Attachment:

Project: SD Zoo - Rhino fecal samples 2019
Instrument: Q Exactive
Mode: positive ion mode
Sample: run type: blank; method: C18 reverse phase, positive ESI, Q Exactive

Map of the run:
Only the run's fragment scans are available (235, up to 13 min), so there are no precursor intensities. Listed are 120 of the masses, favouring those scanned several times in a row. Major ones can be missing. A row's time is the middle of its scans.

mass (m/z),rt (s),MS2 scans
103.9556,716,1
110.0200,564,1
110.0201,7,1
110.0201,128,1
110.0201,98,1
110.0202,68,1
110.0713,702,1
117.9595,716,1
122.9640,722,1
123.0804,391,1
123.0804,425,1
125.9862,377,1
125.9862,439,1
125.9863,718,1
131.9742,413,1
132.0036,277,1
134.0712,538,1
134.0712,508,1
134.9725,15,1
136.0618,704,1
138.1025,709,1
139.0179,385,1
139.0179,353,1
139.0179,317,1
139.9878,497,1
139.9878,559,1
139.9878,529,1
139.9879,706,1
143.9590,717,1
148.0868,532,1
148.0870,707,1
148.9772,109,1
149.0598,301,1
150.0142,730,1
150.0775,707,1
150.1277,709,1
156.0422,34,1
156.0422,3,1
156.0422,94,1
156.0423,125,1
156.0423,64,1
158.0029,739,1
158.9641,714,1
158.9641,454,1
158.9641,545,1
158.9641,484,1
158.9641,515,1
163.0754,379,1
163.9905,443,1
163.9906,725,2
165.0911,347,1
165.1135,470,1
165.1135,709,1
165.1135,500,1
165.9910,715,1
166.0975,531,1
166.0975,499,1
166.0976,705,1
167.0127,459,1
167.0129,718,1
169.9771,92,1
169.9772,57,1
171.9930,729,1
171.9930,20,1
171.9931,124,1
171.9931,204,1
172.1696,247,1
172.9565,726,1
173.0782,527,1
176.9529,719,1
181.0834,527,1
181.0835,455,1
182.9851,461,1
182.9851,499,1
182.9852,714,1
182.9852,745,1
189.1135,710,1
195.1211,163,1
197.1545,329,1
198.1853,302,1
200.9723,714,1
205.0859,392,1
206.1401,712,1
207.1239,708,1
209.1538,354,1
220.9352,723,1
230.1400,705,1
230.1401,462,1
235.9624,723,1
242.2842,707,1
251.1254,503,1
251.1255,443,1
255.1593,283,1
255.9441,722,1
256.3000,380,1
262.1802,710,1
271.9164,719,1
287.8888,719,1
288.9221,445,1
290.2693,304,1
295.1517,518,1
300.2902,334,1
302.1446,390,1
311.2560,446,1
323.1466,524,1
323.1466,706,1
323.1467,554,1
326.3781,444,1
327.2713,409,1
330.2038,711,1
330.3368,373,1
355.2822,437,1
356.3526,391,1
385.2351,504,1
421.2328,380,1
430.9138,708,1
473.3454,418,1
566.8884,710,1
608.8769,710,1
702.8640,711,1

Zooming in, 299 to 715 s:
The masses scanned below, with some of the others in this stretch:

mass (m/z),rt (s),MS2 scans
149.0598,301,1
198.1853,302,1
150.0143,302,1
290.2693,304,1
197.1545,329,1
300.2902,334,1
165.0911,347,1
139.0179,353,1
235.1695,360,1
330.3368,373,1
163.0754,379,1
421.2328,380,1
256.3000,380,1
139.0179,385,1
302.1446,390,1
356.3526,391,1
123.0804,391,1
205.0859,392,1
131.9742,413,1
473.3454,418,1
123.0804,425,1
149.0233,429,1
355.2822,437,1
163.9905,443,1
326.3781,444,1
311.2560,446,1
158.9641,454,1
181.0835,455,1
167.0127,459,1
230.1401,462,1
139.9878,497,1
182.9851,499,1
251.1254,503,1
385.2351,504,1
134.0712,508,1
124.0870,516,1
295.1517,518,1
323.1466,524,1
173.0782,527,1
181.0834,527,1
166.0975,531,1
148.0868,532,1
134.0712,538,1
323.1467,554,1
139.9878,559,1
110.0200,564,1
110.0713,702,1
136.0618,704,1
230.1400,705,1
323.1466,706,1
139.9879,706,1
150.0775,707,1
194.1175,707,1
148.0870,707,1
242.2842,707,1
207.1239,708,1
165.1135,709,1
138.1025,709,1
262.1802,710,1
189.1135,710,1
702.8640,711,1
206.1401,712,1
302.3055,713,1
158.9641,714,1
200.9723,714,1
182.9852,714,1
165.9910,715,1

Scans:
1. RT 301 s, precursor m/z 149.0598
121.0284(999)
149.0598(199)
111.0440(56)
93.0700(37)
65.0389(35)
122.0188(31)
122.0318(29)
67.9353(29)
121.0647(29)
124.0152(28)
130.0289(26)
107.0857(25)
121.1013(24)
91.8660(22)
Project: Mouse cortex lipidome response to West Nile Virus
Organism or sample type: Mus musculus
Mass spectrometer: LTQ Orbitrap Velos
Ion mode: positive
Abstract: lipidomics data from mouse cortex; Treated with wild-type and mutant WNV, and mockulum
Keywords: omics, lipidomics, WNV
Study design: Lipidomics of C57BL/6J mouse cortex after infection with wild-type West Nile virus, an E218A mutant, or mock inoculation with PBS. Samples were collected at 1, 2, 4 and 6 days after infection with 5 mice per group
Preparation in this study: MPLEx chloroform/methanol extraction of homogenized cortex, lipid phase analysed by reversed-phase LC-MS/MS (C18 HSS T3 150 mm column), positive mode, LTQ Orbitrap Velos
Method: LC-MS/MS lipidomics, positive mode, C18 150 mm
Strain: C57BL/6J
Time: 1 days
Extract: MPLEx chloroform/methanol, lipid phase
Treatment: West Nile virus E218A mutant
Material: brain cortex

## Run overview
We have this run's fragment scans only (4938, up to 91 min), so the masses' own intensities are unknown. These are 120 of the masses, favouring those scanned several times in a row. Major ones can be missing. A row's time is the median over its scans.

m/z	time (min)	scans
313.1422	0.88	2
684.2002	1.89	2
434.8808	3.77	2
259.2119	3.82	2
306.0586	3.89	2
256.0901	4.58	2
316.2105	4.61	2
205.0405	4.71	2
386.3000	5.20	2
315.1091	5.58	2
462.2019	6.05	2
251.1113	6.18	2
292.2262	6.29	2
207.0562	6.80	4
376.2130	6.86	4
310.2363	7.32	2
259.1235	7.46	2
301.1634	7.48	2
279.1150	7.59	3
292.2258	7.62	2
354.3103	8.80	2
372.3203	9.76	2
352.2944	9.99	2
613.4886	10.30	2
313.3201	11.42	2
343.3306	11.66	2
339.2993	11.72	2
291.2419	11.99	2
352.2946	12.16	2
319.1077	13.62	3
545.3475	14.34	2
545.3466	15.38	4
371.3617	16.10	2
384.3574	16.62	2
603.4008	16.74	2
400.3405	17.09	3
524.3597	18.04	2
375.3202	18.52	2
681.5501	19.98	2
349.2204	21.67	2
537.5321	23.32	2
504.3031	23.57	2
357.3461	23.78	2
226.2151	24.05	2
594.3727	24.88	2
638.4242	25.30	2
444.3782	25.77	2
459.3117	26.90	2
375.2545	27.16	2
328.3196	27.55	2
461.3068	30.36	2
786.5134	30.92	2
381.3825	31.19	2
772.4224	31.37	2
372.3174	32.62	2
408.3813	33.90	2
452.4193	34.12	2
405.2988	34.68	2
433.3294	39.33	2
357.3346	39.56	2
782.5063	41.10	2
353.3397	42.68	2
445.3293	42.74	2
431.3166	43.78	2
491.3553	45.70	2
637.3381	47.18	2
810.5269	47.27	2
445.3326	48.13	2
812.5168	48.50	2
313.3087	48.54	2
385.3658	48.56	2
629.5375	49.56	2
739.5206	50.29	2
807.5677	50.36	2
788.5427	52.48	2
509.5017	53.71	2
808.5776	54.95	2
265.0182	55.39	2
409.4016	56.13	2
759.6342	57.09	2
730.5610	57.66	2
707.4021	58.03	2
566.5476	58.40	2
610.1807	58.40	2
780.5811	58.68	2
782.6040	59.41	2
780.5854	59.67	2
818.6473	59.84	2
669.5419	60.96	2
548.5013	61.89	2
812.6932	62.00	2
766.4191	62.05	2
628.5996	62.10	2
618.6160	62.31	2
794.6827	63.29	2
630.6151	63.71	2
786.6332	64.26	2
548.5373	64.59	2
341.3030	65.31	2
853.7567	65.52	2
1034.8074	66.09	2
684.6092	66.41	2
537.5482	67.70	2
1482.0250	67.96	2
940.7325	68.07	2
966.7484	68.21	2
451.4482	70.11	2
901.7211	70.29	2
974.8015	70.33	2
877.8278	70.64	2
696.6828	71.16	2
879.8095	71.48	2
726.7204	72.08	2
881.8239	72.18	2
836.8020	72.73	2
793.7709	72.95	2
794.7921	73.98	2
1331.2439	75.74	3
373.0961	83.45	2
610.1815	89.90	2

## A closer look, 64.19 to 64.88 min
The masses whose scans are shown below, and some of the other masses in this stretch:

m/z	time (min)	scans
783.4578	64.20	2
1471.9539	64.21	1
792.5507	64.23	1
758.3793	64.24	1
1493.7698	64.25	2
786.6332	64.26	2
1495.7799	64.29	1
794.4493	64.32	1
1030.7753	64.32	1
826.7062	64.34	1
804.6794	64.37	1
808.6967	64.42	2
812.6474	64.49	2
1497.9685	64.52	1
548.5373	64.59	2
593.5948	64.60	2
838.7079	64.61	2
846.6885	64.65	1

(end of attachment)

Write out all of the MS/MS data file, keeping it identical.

Project: SD Zoo - Rhino fecal samples 2019
Instrument: Q Exactive
Mode: positive ion mode
Sample: run type: blank; method: C18 reverse phase, positive ESI, Q Exactive

Map of the run:
Only the run's fragment scans are available (235, up to 13 min), so there are no precursor intensities. Listed are 120 of the masses, favouring those scanned several times in a row. Major ones can be missing. A row's time is the middle of its scans.

mass (m/z),rt (s),MS2 scans
103.9556,716,1
110.0200,564,1
110.0201,7,1
110.0201,128,1
110.0201,98,1
110.0202,68,1
110.0713,702,1
117.9595,716,1
122.9640,722,1
123.0804,391,1
123.0804,425,1
125.9862,377,1
125.9862,439,1
125.9863,718,1
131.9742,413,1
132.0036,277,1
134.0712,538,1
134.0712,508,1
134.9725,15,1
136.0618,704,1
138.1025,709,1
139.0179,385,1
139.0179,353,1
139.0179,317,1
139.9878,497,1
139.9878,559,1
139.9878,529,1
139.9879,706,1
143.9590,717,1
148.0868,532,1
148.0870,707,1
148.9772,109,1
149.0598,301,1
150.0142,730,1
150.0775,707,1
150.1277,709,1
156.0422,34,1
156.0422,3,1
156.0422,94,1
156.0423,125,1
156.0423,64,1
158.0029,739,1
158.9641,714,1
158.9641,454,1
158.9641,545,1
158.9641,484,1
158.9641,515,1
163.0754,379,1
163.9905,443,1
163.9906,725,2
165.0911,347,1
165.1135,470,1
165.1135,709,1
165.1135,500,1
165.9910,715,1
166.0975,531,1
166.0975,499,1
166.0976,705,1
167.0127,459,1
167.0129,718,1
169.9771,92,1
169.9772,57,1
171.9930,729,1
171.9930,20,1
171.9931,124,1
171.9931,204,1
172.1696,247,1
172.9565,726,1
173.0782,527,1
176.9529,719,1
181.0834,527,1
181.0835,455,1
182.9851,461,1
182.9851,499,1
182.9852,714,1
182.9852,745,1
189.1135,710,1
195.1211,163,1
197.1545,329,1
198.1853,302,1
200.9723,714,1
205.0859,392,1
206.1401,712,1
207.1239,708,1
209.1538,354,1
220.9352,723,1
230.1400,705,1
230.1401,462,1
235.9624,723,1
242.2842,707,1
251.1254,503,1
251.1255,443,1
255.1593,283,1
255.9441,722,1
256.3000,380,1
262.1802,710,1
271.9164,719,1
287.8888,719,1
288.9221,445,1
290.2693,304,1
295.1517,518,1
300.2902,334,1
302.1446,390,1
311.2560,446,1
323.1466,524,1
323.1466,706,1
323.1467,554,1
326.3781,444,1
327.2713,409,1
330.2038,711,1
330.3368,373,1
355.2822,437,1
356.3526,391,1
385.2351,504,1
421.2328,380,1
430.9138,708,1
473.3454,418,1
566.8884,710,1
608.8769,710,1
702.8640,711,1

Zooming in, 299 to 715 s:
The masses scanned below, with some of the others in this stretch:

mass (m/z),rt (s),MS2 scans
149.0598,301,1
198.1853,302,1
150.0143,302,1
290.2693,304,1
197.1545,329,1
300.2902,334,1
165.0911,347,1
139.0179,353,1
235.1695,360,1
330.3368,373,1
163.0754,379,1
421.2328,380,1
256.3000,380,1
139.0179,385,1
302.1446,390,1
356.3526,391,1
123.0804,391,1
205.0859,392,1
131.9742,413,1
473.3454,418,1
123.0804,425,1
149.0233,429,1
355.2822,437,1
163.9905,443,1
326.3781,444,1
311.2560,446,1
158.9641,454,1
181.0835,455,1
167.0127,459,1
230.1401,462,1
139.9878,497,1
182.9851,499,1
251.1254,503,1
385.2351,504,1
134.0712,508,1
124.0870,516,1
295.1517,518,1
323.1466,524,1
173.0782,527,1
181.0834,527,1
166.0975,531,1
148.0868,532,1
134.0712,538,1
323.1467,554,1
139.9878,559,1
110.0200,564,1
110.0713,702,1
136.0618,704,1
230.1400,705,1
323.1466,706,1
139.9879,706,1
150.0775,707,1
194.1175,707,1
148.0870,707,1
242.2842,707,1
207.1239,708,1
165.1135,709,1
138.1025,709,1
262.1802,710,1
189.1135,710,1
702.8640,711,1
206.1401,712,1
302.3055,713,1
158.9641,714,1
200.9723,714,1
182.9852,714,1
165.9910,715,1

Scans:
1. RT 301 s, precursor m/z 149.0598
121.0284(999)
149.0598(199)
111.0440(56)
93.0700(37)
65.0389(35)
122.0188(31)
122.0318(29)
67.9353(29)
121.0647(29)
124.0152(28)
130.0289(26)
107.0857(25)
121.1013(24)
91.8660(22)
Project: Mouse cortex lipidome response to West Nile Virus
Organism or sample type: Mus musculus
Mass spectrometer: LTQ Orbitrap Velos
Ion mode: positive
Abstract: lipidomics data from mouse cortex; Treated with wild-type and mutant WNV, and mockulum
Keywords: omics, lipidomics, WNV
Study design: Lipidomics of C57BL/6J mouse cortex after infection with wild-type West Nile virus, an E218A mutant, or mock inoculation with PBS. Samples were collected at 1, 2, 4 and 6 days after infection with 5 mice per group
Preparation in this study: MPLEx chloroform/methanol extraction of homogenized cortex, lipid phase analysed by reversed-phase LC-MS/MS (C18 HSS T3 150 mm column), positive mode, LTQ Orbitrap Velos
Method: LC-MS/MS lipidomics, positive mode, C18 150 mm
Strain: C57BL/6J
Time: 1 days
Extract: MPLEx chloroform/methanol, lipid phase
Treatment: West Nile virus E218A mutant
Material: brain cortex

## Run overview
We have this run's fragment scans only (4938, up to 91 min), so the masses' own intensities are unknown. These are 120 of the masses, favouring those scanned several times in a row. Major ones can be missing. A row's time is the median over its scans.

m/z	time (min)	scans
313.1422	0.88	2
684.2002	1.89	2
434.8808	3.77	2
259.2119	3.82	2
306.0586	3.89	2
256.0901	4.58	2
316.2105	4.61	2
205.0405	4.71	2
386.3000	5.20	2
315.1091	5.58	2
462.2019	6.05	2
251.1113	6.18	2
292.2262	6.29	2
207.0562	6.80	4
376.2130	6.86	4
310.2363	7.32	2
259.1235	7.46	2
301.1634	7.48	2
279.1150	7.59	3
292.2258	7.62	2
354.3103	8.80	2
372.3203	9.76	2
352.2944	9.99	2
613.4886	10.30	2
313.3201	11.42	2
343.3306	11.66	2
339.2993	11.72	2
291.2419	11.99	2
352.2946	12.16	2
319.1077	13.62	3
545.3475	14.34	2
545.3466	15.38	4
371.3617	16.10	2
384.3574	16.62	2
603.4008	16.74	2
400.3405	17.09	3
524.3597	18.04	2
375.3202	18.52	2
681.5501	19.98	2
349.2204	21.67	2
537.5321	23.32	2
504.3031	23.57	2
357.3461	23.78	2
226.2151	24.05	2
594.3727	24.88	2
638.4242	25.30	2
444.3782	25.77	2
459.3117	26.90	2
375.2545	27.16	2
328.3196	27.55	2
461.3068	30.36	2
786.5134	30.92	2
381.3825	31.19	2
772.4224	31.37	2
372.3174	32.62	2
408.3813	33.90	2
452.4193	34.12	2
405.2988	34.68	2
433.3294	39.33	2
357.3346	39.56	2
782.5063	41.10	2
353.3397	42.68	2
445.3293	42.74	2
431.3166	43.78	2
491.3553	45.70	2
637.3381	47.18	2
810.5269	47.27	2
445.3326	48.13	2
812.5168	48.50	2
313.3087	48.54	2
385.3658	48.56	2
629.5375	49.56	2
739.5206	50.29	2
807.5677	50.36	2
788.5427	52.48	2
509.5017	53.71	2
808.5776	54.95	2
265.0182	55.39	2
409.4016	56.13	2
759.6342	57.09	2
730.5610	57.66	2
707.4021	58.03	2
566.5476	58.40	2
610.1807	58.40	2
780.5811	58.68	2
782.6040	59.41	2
780.5854	59.67	2
818.6473	59.84	2
669.5419	60.96	2
548.5013	61.89	2
812.6932	62.00	2
766.4191	62.05	2
628.5996	62.10	2
618.6160	62.31	2
794.6827	63.29	2
630.6151	63.71	2
786.6332	64.26	2
548.5373	64.59	2
341.3030	65.31	2
853.7567	65.52	2
1034.8074	66.09	2
684.6092	66.41	2
537.5482	67.70	2
1482.0250	67.96	2
940.7325	68.07	2
966.7484	68.21	2
451.4482	70.11	2
901.7211	70.29	2
974.8015	70.33	2
877.8278	70.64	2
696.6828	71.16	2
879.8095	71.48	2
726.7204	72.08	2
881.8239	72.18	2
836.8020	72.73	2
793.7709	72.95	2
794.7921	73.98	2
1331.2439	75.74	3
373.0961	83.45	2
610.1815	89.90	2

## A closer look, 64.19 to 64.88 min
The masses whose scans are shown below, and some of the other masses in this stretch:

m/z	time (min)	scans
783.4578	64.20	2
1471.9539	64.21	1
792.5507	64.23	1
758.3793	64.24	1
1493.7698	64.25	2
786.6332	64.26	2
1495.7799	64.29	1
794.4493	64.32	1
1030.7753	64.32	1
826.7062	64.34	1
804.6794	64.37	1
808.6967	64.42	2
812.6474	64.49	2
1497.9685	64.52	1
548.5373	64.59	2
593.5948	64.60	2
838.7079	64.61	2
846.6885	64.65	1